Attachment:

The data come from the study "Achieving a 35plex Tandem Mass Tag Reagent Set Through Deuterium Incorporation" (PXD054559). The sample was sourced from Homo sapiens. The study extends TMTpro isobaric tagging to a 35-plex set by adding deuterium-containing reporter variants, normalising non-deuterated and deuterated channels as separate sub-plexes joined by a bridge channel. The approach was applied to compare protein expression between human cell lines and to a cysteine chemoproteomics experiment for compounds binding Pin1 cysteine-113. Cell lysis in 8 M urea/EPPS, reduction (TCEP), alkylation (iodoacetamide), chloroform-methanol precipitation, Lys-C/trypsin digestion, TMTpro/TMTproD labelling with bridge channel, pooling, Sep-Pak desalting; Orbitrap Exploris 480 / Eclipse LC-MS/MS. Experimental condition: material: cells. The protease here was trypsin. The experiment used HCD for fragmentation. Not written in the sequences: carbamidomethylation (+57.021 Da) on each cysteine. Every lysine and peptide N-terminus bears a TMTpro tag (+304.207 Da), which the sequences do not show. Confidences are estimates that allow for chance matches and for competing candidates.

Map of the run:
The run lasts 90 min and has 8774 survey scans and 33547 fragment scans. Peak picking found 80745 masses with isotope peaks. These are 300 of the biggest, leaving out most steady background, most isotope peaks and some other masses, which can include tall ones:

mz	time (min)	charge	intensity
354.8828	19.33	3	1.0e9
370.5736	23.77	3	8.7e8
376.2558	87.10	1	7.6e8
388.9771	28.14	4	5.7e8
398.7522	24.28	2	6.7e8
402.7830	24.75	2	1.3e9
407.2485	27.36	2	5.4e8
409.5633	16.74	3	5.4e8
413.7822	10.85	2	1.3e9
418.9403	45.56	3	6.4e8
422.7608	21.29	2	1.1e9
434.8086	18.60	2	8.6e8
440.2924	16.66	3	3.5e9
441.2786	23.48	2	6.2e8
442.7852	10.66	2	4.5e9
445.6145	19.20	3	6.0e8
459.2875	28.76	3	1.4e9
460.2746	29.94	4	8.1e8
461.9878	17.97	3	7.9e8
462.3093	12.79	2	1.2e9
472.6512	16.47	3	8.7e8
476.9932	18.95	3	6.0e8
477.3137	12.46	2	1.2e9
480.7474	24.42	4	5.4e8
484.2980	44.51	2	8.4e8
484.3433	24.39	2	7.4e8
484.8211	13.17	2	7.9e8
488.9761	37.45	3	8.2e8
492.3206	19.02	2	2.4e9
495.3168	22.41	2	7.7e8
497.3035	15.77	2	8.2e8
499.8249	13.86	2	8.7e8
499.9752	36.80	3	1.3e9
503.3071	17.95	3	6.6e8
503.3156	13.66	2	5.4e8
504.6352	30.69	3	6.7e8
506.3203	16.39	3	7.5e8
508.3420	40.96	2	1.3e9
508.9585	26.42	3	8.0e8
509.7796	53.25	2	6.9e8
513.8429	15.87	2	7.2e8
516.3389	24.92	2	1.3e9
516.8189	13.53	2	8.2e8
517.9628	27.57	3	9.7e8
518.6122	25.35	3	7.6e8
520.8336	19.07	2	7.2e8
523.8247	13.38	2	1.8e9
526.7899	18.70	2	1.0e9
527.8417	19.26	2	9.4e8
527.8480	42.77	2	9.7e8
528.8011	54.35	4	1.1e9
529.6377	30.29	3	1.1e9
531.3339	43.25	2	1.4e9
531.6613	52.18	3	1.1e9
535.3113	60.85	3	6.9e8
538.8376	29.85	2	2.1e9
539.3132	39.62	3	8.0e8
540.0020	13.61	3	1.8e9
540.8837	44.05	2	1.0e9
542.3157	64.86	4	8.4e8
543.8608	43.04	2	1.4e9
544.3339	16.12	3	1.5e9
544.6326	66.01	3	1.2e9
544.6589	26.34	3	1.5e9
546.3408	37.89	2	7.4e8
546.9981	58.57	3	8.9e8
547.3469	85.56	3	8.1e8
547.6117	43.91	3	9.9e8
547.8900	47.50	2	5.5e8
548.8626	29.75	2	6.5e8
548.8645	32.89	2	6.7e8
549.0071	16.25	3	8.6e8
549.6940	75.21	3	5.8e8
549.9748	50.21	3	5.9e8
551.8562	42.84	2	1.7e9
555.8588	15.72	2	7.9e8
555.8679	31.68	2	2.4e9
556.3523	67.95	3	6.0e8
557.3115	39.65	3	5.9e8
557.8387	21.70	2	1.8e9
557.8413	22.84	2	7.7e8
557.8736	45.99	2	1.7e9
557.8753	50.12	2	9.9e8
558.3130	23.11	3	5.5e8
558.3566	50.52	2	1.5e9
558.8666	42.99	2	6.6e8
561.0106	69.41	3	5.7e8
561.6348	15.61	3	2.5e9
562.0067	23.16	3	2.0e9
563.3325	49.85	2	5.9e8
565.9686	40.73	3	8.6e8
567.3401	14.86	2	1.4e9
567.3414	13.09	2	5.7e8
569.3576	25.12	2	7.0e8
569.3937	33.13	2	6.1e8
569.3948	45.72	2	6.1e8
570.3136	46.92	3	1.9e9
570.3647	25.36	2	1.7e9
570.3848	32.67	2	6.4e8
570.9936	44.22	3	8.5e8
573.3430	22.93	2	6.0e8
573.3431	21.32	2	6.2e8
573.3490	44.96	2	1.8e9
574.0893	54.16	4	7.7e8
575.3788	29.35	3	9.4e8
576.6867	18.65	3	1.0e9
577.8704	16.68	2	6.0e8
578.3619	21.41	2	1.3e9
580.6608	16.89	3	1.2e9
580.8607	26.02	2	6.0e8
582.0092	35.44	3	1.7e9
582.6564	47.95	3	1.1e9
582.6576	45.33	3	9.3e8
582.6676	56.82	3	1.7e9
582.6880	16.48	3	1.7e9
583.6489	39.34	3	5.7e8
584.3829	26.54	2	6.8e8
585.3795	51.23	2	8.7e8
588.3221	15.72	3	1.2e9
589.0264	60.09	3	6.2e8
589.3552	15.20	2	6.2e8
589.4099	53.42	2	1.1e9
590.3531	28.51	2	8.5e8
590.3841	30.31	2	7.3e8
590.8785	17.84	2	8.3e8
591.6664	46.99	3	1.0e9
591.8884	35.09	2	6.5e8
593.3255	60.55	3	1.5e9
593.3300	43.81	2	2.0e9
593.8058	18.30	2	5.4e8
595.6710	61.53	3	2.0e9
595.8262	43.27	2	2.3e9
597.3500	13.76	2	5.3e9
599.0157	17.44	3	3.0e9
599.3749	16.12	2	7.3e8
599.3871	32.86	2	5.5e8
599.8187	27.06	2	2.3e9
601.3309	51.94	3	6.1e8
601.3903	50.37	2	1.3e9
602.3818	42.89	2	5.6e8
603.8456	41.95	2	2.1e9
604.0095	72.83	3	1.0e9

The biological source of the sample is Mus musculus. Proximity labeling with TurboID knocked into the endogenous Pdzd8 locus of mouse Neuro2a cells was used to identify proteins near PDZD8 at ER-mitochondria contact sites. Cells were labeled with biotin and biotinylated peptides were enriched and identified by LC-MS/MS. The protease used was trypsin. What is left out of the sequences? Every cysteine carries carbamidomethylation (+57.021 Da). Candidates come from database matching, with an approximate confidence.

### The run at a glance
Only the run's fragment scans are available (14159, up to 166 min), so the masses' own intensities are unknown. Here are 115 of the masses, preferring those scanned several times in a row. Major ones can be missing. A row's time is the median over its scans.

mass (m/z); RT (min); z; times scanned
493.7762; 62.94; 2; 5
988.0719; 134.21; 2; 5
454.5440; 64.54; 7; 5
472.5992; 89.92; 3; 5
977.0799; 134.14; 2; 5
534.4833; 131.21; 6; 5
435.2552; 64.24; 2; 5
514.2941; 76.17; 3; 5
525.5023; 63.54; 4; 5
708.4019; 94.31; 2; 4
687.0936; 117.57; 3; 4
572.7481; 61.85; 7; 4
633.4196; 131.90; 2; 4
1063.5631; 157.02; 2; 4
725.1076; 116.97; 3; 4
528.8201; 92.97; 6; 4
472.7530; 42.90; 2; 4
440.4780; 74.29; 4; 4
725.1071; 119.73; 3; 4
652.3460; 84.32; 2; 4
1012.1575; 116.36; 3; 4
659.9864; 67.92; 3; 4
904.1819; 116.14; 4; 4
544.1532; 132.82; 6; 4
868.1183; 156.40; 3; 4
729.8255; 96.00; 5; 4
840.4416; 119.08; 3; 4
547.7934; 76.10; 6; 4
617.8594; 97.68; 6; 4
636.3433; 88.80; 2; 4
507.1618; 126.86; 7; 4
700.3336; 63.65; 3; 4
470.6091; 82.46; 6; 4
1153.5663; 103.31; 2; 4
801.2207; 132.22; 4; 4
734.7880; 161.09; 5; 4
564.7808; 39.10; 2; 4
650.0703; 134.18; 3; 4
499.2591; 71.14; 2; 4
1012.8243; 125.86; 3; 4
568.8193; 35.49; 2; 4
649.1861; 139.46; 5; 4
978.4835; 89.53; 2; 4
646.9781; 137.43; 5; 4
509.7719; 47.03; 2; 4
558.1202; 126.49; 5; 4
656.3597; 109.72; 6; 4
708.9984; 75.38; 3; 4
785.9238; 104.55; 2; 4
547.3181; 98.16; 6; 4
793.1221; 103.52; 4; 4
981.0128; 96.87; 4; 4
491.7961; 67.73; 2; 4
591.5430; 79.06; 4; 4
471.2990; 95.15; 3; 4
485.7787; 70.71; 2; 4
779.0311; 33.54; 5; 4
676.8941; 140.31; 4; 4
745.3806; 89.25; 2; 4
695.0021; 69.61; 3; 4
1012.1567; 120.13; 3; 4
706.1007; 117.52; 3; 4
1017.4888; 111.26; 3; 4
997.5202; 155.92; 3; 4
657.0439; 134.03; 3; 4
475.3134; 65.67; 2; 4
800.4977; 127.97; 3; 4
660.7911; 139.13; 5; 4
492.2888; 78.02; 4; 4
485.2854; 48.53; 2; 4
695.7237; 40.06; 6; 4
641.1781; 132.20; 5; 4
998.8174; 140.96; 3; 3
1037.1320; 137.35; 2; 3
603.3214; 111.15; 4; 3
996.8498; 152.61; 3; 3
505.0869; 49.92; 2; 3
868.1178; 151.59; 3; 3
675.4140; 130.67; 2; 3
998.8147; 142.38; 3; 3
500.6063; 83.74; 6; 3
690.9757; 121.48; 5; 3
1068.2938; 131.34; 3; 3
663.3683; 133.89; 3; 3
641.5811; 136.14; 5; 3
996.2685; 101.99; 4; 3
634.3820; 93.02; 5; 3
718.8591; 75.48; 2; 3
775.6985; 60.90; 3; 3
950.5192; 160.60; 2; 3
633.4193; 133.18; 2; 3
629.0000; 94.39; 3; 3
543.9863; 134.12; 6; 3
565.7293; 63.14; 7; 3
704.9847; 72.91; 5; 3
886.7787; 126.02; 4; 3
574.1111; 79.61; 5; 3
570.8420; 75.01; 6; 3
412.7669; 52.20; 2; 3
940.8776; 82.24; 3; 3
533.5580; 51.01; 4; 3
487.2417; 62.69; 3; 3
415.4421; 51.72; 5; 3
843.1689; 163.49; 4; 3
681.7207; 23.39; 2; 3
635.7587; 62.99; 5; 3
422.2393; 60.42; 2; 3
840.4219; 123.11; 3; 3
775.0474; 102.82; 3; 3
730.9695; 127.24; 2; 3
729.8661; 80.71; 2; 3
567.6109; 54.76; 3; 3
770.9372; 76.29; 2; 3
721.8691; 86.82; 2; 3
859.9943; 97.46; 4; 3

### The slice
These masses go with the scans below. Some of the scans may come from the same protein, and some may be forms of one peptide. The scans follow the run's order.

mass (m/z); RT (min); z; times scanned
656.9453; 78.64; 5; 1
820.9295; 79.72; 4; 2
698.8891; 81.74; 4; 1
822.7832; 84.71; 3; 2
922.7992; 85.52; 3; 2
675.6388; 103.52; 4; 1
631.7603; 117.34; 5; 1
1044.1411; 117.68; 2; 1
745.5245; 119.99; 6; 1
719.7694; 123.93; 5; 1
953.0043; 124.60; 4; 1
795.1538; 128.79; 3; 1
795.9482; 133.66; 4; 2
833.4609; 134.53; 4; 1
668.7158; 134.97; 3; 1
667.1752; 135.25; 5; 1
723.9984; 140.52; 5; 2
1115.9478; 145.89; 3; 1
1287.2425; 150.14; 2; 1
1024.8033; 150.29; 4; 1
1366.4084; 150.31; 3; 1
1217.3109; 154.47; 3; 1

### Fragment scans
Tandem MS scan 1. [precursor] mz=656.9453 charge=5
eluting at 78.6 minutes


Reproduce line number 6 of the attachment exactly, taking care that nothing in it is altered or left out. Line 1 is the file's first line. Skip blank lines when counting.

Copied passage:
370.5736	23.77	3	8.7e8